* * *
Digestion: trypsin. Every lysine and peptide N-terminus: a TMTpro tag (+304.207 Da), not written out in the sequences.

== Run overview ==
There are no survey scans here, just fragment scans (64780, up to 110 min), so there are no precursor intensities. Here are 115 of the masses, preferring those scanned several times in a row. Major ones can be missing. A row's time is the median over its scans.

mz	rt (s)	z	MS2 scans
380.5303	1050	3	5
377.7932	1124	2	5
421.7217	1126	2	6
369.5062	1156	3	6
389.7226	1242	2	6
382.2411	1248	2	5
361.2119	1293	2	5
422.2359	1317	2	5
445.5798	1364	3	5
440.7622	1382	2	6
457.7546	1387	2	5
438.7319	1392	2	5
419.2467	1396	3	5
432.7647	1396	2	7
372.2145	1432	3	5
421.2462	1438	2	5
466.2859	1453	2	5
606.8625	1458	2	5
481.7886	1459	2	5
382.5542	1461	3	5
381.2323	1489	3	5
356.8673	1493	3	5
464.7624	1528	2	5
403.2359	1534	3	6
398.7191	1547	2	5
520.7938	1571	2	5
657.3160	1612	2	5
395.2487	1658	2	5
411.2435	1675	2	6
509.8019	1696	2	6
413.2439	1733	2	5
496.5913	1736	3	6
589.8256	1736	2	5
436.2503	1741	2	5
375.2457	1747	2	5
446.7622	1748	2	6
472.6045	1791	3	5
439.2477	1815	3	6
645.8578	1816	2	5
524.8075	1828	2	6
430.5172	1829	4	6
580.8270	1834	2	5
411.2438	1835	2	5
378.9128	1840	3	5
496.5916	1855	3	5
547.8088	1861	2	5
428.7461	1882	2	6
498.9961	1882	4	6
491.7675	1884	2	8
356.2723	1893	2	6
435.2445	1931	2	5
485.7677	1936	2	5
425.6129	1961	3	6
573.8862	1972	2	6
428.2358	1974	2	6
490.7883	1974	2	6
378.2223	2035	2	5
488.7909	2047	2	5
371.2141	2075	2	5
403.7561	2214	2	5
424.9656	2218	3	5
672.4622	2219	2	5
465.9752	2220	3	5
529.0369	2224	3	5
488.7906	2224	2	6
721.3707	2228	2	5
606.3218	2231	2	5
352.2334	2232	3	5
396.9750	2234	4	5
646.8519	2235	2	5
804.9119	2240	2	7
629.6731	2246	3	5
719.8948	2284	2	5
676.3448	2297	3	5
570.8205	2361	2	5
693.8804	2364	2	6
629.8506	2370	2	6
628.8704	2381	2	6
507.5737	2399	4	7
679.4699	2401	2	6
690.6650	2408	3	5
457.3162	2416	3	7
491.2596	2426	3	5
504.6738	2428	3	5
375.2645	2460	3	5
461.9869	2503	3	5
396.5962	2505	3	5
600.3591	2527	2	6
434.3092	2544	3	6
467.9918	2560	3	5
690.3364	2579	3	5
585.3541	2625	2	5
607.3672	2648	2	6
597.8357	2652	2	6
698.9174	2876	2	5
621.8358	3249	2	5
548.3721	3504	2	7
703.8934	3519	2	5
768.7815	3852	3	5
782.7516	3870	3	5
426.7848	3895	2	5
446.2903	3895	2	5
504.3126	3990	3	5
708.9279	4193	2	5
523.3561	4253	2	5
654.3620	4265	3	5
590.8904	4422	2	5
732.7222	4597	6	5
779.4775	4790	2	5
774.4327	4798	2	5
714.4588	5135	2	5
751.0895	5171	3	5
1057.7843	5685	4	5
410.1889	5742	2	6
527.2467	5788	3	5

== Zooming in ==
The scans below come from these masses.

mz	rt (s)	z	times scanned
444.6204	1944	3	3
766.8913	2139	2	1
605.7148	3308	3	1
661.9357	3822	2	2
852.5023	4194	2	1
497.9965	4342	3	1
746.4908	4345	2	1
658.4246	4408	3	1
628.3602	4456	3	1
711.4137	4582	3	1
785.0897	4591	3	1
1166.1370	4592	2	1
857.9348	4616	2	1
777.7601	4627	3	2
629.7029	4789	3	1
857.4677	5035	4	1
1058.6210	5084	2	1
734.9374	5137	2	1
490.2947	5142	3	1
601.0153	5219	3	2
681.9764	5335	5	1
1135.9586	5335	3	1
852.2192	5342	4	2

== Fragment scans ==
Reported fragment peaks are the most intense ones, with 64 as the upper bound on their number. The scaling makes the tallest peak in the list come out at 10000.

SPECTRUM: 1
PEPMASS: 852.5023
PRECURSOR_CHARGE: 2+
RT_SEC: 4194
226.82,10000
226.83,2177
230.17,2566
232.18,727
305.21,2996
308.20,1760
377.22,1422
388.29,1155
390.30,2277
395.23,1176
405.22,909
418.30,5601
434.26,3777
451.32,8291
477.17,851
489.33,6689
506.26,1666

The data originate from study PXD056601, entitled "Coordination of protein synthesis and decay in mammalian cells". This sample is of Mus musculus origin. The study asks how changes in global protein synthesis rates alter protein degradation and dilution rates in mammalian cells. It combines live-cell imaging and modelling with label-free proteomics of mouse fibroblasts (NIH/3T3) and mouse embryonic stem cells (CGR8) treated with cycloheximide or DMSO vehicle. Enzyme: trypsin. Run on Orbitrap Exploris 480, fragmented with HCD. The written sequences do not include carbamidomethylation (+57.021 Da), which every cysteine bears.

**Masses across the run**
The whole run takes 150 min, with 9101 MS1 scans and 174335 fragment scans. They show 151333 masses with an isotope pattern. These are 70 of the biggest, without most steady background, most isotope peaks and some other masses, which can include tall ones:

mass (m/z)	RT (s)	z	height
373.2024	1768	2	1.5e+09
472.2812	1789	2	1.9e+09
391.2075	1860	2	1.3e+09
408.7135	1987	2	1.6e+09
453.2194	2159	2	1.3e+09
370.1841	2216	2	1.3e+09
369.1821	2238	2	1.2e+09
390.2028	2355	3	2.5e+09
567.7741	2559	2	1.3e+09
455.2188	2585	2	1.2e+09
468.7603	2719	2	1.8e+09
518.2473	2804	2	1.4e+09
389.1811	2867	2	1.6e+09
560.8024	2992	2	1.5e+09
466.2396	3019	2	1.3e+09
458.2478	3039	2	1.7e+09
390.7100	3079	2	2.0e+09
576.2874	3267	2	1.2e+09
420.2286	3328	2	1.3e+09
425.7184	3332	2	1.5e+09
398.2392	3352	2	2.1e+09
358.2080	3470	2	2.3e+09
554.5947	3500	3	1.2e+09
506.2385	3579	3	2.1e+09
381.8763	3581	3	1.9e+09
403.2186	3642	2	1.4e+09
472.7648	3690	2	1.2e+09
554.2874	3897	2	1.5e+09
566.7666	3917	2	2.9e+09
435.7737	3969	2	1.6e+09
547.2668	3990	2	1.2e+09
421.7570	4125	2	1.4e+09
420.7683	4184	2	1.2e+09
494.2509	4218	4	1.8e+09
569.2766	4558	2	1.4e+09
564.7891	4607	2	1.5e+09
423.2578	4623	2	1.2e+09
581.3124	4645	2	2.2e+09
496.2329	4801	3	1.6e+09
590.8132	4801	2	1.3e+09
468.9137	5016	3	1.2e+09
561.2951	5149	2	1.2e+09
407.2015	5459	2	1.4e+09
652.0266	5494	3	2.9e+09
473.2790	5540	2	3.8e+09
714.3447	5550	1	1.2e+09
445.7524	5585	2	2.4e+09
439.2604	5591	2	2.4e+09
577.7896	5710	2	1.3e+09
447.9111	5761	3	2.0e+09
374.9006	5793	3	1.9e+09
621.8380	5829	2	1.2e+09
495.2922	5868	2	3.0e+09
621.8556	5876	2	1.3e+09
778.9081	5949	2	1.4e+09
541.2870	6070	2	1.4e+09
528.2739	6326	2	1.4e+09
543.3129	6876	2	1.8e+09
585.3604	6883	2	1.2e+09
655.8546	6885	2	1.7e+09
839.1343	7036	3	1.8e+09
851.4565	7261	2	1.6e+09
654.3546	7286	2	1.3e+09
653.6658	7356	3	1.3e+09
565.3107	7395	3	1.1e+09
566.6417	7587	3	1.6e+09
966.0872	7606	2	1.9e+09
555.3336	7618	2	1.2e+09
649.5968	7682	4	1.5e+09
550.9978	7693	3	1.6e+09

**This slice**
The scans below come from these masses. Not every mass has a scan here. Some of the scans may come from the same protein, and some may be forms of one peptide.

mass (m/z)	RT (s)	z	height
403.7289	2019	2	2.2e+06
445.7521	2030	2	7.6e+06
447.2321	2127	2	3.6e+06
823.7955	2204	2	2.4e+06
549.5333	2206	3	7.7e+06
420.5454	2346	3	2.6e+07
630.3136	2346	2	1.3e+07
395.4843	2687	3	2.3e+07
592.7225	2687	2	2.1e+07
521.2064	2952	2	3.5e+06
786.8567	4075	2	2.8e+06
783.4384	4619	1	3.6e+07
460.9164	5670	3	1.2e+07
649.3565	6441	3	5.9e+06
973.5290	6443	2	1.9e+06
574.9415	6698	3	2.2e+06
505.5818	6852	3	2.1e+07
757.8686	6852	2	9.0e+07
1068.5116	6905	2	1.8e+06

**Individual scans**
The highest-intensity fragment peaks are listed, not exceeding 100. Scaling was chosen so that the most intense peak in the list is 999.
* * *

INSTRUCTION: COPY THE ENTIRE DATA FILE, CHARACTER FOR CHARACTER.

Digestion: trypsin. Every lysine and peptide N-terminus: a TMTpro tag (+304.207 Da), not written out in the sequences.

== Run overview ==
There are no survey scans here, just fragment scans (64780, up to 110 min), so there are no precursor intensities. Here are 115 of the masses, preferring those scanned several times in a row. Major ones can be missing. A row's time is the median over its scans.

mz	rt (s)	z	MS2 scans
380.5303	1050	3	5
377.7932	1124	2	5
421.7217	1126	2	6
369.5062	1156	3	6
389.7226	1242	2	6
382.2411	1248	2	5
361.2119	1293	2	5
422.2359	1317	2	5
445.5798	1364	3	5
440.7622	1382	2	6
457.7546	1387	2	5
438.7319	1392	2	5
419.2467	1396	3	5
432.7647	1396	2	7
372.2145	1432	3	5
421.2462	1438	2	5
466.2859	1453	2	5
606.8625	1458	2	5
481.7886	1459	2	5
382.5542	1461	3	5
381.2323	1489	3	5
356.8673	1493	3	5
464.7624	1528	2	5
403.2359	1534	3	6
398.7191	1547	2	5
520.7938	1571	2	5
657.3160	1612	2	5
395.2487	1658	2	5
411.2435	1675	2	6
509.8019	1696	2	6
413.2439	1733	2	5
496.5913	1736	3	6
589.8256	1736	2	5
436.2503	1741	2	5
375.2457	1747	2	5
446.7622	1748	2	6
472.6045	1791	3	5
439.2477	1815	3	6
645.8578	1816	2	5
524.8075	1828	2	6
430.5172	1829	4	6
580.8270	1834	2	5
411.2438	1835	2	5
378.9128	1840	3	5
496.5916	1855	3	5
547.8088	1861	2	5
428.7461	1882	2	6
498.9961	1882	4	6
491.7675	1884	2	8
356.2723	1893	2	6
435.2445	1931	2	5
485.7677	1936	2	5
425.6129	1961	3	6
573.8862	1972	2	6
428.2358	1974	2	6
490.7883	1974	2	6
378.2223	2035	2	5
488.7909	2047	2	5
371.2141	2075	2	5
403.7561	2214	2	5
424.9656	2218	3	5
672.4622	2219	2	5
465.9752	2220	3	5
529.0369	2224	3	5
488.7906	2224	2	6
721.3707	2228	2	5
606.3218	2231	2	5
352.2334	2232	3	5
396.9750	2234	4	5
646.8519	2235	2	5
804.9119	2240	2	7
629.6731	2246	3	5
719.8948	2284	2	5
676.3448	2297	3	5
570.8205	2361	2	5
693.8804	2364	2	6
629.8506	2370	2	6
628.8704	2381	2	6
507.5737	2399	4	7
679.4699	2401	2	6
690.6650	2408	3	5
457.3162	2416	3	7
491.2596	2426	3	5
504.6738	2428	3	5
375.2645	2460	3	5
461.9869	2503	3	5
396.5962	2505	3	5
600.3591	2527	2	6
434.3092	2544	3	6
467.9918	2560	3	5
690.3364	2579	3	5
585.3541	2625	2	5
607.3672	2648	2	6
597.8357	2652	2	6
698.9174	2876	2	5
621.8358	3249	2	5
548.3721	3504	2	7
703.8934	3519	2	5
768.7815	3852	3	5
782.7516	3870	3	5
426.7848	3895	2	5
446.2903	3895	2	5
504.3126	3990	3	5
708.9279	4193	2	5
523.3561	4253	2	5
654.3620	4265	3	5
590.8904	4422	2	5
732.7222	4597	6	5
779.4775	4790	2	5
774.4327	4798	2	5
714.4588	5135	2	5
751.0895	5171	3	5
1057.7843	5685	4	5
410.1889	5742	2	6
527.2467	5788	3	5

== Zooming in ==
The scans below come from these masses.

mz	rt (s)	z	times scanned
444.6204	1944	3	3
766.8913	2139	2	1
605.7148	3308	3	1
661.9357	3822	2	2
852.5023	4194	2	1
497.9965	4342	3	1
746.4908	4345	2	1
658.4246	4408	3	1
628.3602	4456	3	1
711.4137	4582	3	1
785.0897	4591	3	1
1166.1370	4592	2	1
857.9348	4616	2	1
777.7601	4627	3	2
629.7029	4789	3	1
857.4677	5035	4	1
1058.6210	5084	2	1
734.9374	5137	2	1
490.2947	5142	3	1
601.0153	5219	3	2
681.9764	5335	5	1
1135.9586	5335	3	1
852.2192	5342	4	2

== Fragment scans ==
Reported fragment peaks are the most intense ones, with 64 as the upper bound on their number. The scaling makes the tallest peak in the list come out at 10000.

SPECTRUM: 1
PEPMASS: 852.5023
PRECURSOR_CHARGE: 2+
RT_SEC: 4194
226.82,10000
226.83,2177
230.17,2566
232.18,727
305.21,2996
308.20,1760
377.22,1422
388.29,1155
390.30,2277
395.23,1176
405.22,909
418.30,5601
434.26,3777
451.32,8291
477.17,851
489.33,6689
506.26,1666

The data originate from study PXD056601, entitled "Coordination of protein synthesis and decay in mammalian cells". This sample is of Mus musculus origin. The study asks how changes in global protein synthesis rates alter protein degradation and dilution rates in mammalian cells. It combines live-cell imaging and modelling with label-free proteomics of mouse fibroblasts (NIH/3T3) and mouse embryonic stem cells (CGR8) treated with cycloheximide or DMSO vehicle. Enzyme: trypsin. Run on Orbitrap Exploris 480, fragmented with HCD. The written sequences do not include carbamidomethylation (+57.021 Da), which every cysteine bears.

**Masses across the run**
The whole run takes 150 min, with 9101 MS1 scans and 174335 fragment scans. They show 151333 masses with an isotope pattern. These are 70 of the biggest, without most steady background, most isotope peaks and some other masses, which can include tall ones:

mass (m/z)	RT (s)	z	height
373.2024	1768	2	1.5e+09
472.2812	1789	2	1.9e+09
391.2075	1860	2	1.3e+09
408.7135	1987	2	1.6e+09
453.2194	2159	2	1.3e+09
370.1841	2216	2	1.3e+09
369.1821	2238	2	1.2e+09
390.2028	2355	3	2.5e+09
567.7741	2559	2	1.3e+09
455.2188	2585	2	1.2e+09
468.7603	2719	2	1.8e+09
518.2473	2804	2	1.4e+09
389.1811	2867	2	1.6e+09
560.8024	2992	2	1.5e+09
466.2396	3019	2	1.3e+09
458.2478	3039	2	1.7e+09
390.7100	3079	2	2.0e+09
576.2874	3267	2	1.2e+09
420.2286	3328	2	1.3e+09
425.7184	3332	2	1.5e+09
398.2392	3352	2	2.1e+09
358.2080	3470	2	2.3e+09
554.5947	3500	3	1.2e+09
506.2385	3579	3	2.1e+09
381.8763	3581	3	1.9e+09
403.2186	3642	2	1.4e+09
472.7648	3690	2	1.2e+09
554.2874	3897	2	1.5e+09
566.7666	3917	2	2.9e+09
435.7737	3969	2	1.6e+09
547.2668	3990	2	1.2e+09
421.7570	4125	2	1.4e+09
420.7683	4184	2	1.2e+09
494.2509	4218	4	1.8e+09
569.2766	4558	2	1.4e+09
564.7891	4607	2	1.5e+09
423.2578	4623	2	1.2e+09
581.3124	4645	2	2.2e+09
496.2329	4801	3	1.6e+09
590.8132	4801	2	1.3e+09
468.9137	5016	3	1.2e+09
561.2951	5149	2	1.2e+09
407.2015	5459	2	1.4e+09
652.0266	5494	3	2.9e+09
473.2790	5540	2	3.8e+09
714.3447	5550	1	1.2e+09
445.7524	5585	2	2.4e+09
439.2604	5591	2	2.4e+09
577.7896	5710	2	1.3e+09
447.9111	5761	3	2.0e+09
374.9006	5793	3	1.9e+09
621.8380	5829	2	1.2e+09
495.2922	5868	2	3.0e+09
621.8556	5876	2	1.3e+09
778.9081	5949	2	1.4e+09
541.2870	6070	2	1.4e+09
528.2739	6326	2	1.4e+09
543.3129	6876	2	1.8e+09
585.3604	6883	2	1.2e+09
655.8546	6885	2	1.7e+09
839.1343	7036	3	1.8e+09
851.4565	7261	2	1.6e+09
654.3546	7286	2	1.3e+09
653.6658	7356	3	1.3e+09
565.3107	7395	3	1.1e+09
566.6417	7587	3	1.6e+09
966.0872	7606	2	1.9e+09
555.3336	7618	2	1.2e+09
649.5968	7682	4	1.5e+09
550.9978	7693	3	1.6e+09

**This slice**
The scans below come from these masses. Not every mass has a scan here. Some of the scans may come from the same protein, and some may be forms of one peptide.

mass (m/z)	RT (s)	z	height
403.7289	2019	2	2.2e+06
445.7521	2030	2	7.6e+06
447.2321	2127	2	3.6e+06
823.7955	2204	2	2.4e+06
549.5333	2206	3	7.7e+06
420.5454	2346	3	2.6e+07
630.3136	2346	2	1.3e+07
395.4843	2687	3	2.3e+07
592.7225	2687	2	2.1e+07
521.2064	2952	2	3.5e+06
786.8567	4075	2	2.8e+06
783.4384	4619	1	3.6e+07
460.9164	5670	3	1.2e+07
649.3565	6441	3	5.9e+06
973.5290	6443	2	1.9e+06
574.9415	6698	3	2.2e+06
505.5818	6852	3	2.1e+07
757.8686	6852	2	9.0e+07
1068.5116	6905	2	1.8e+06

**Individual scans**
The highest-intensity fragment peaks are listed, not exceeding 100. Scaling was chosen so that the most intense peak in the list is 999.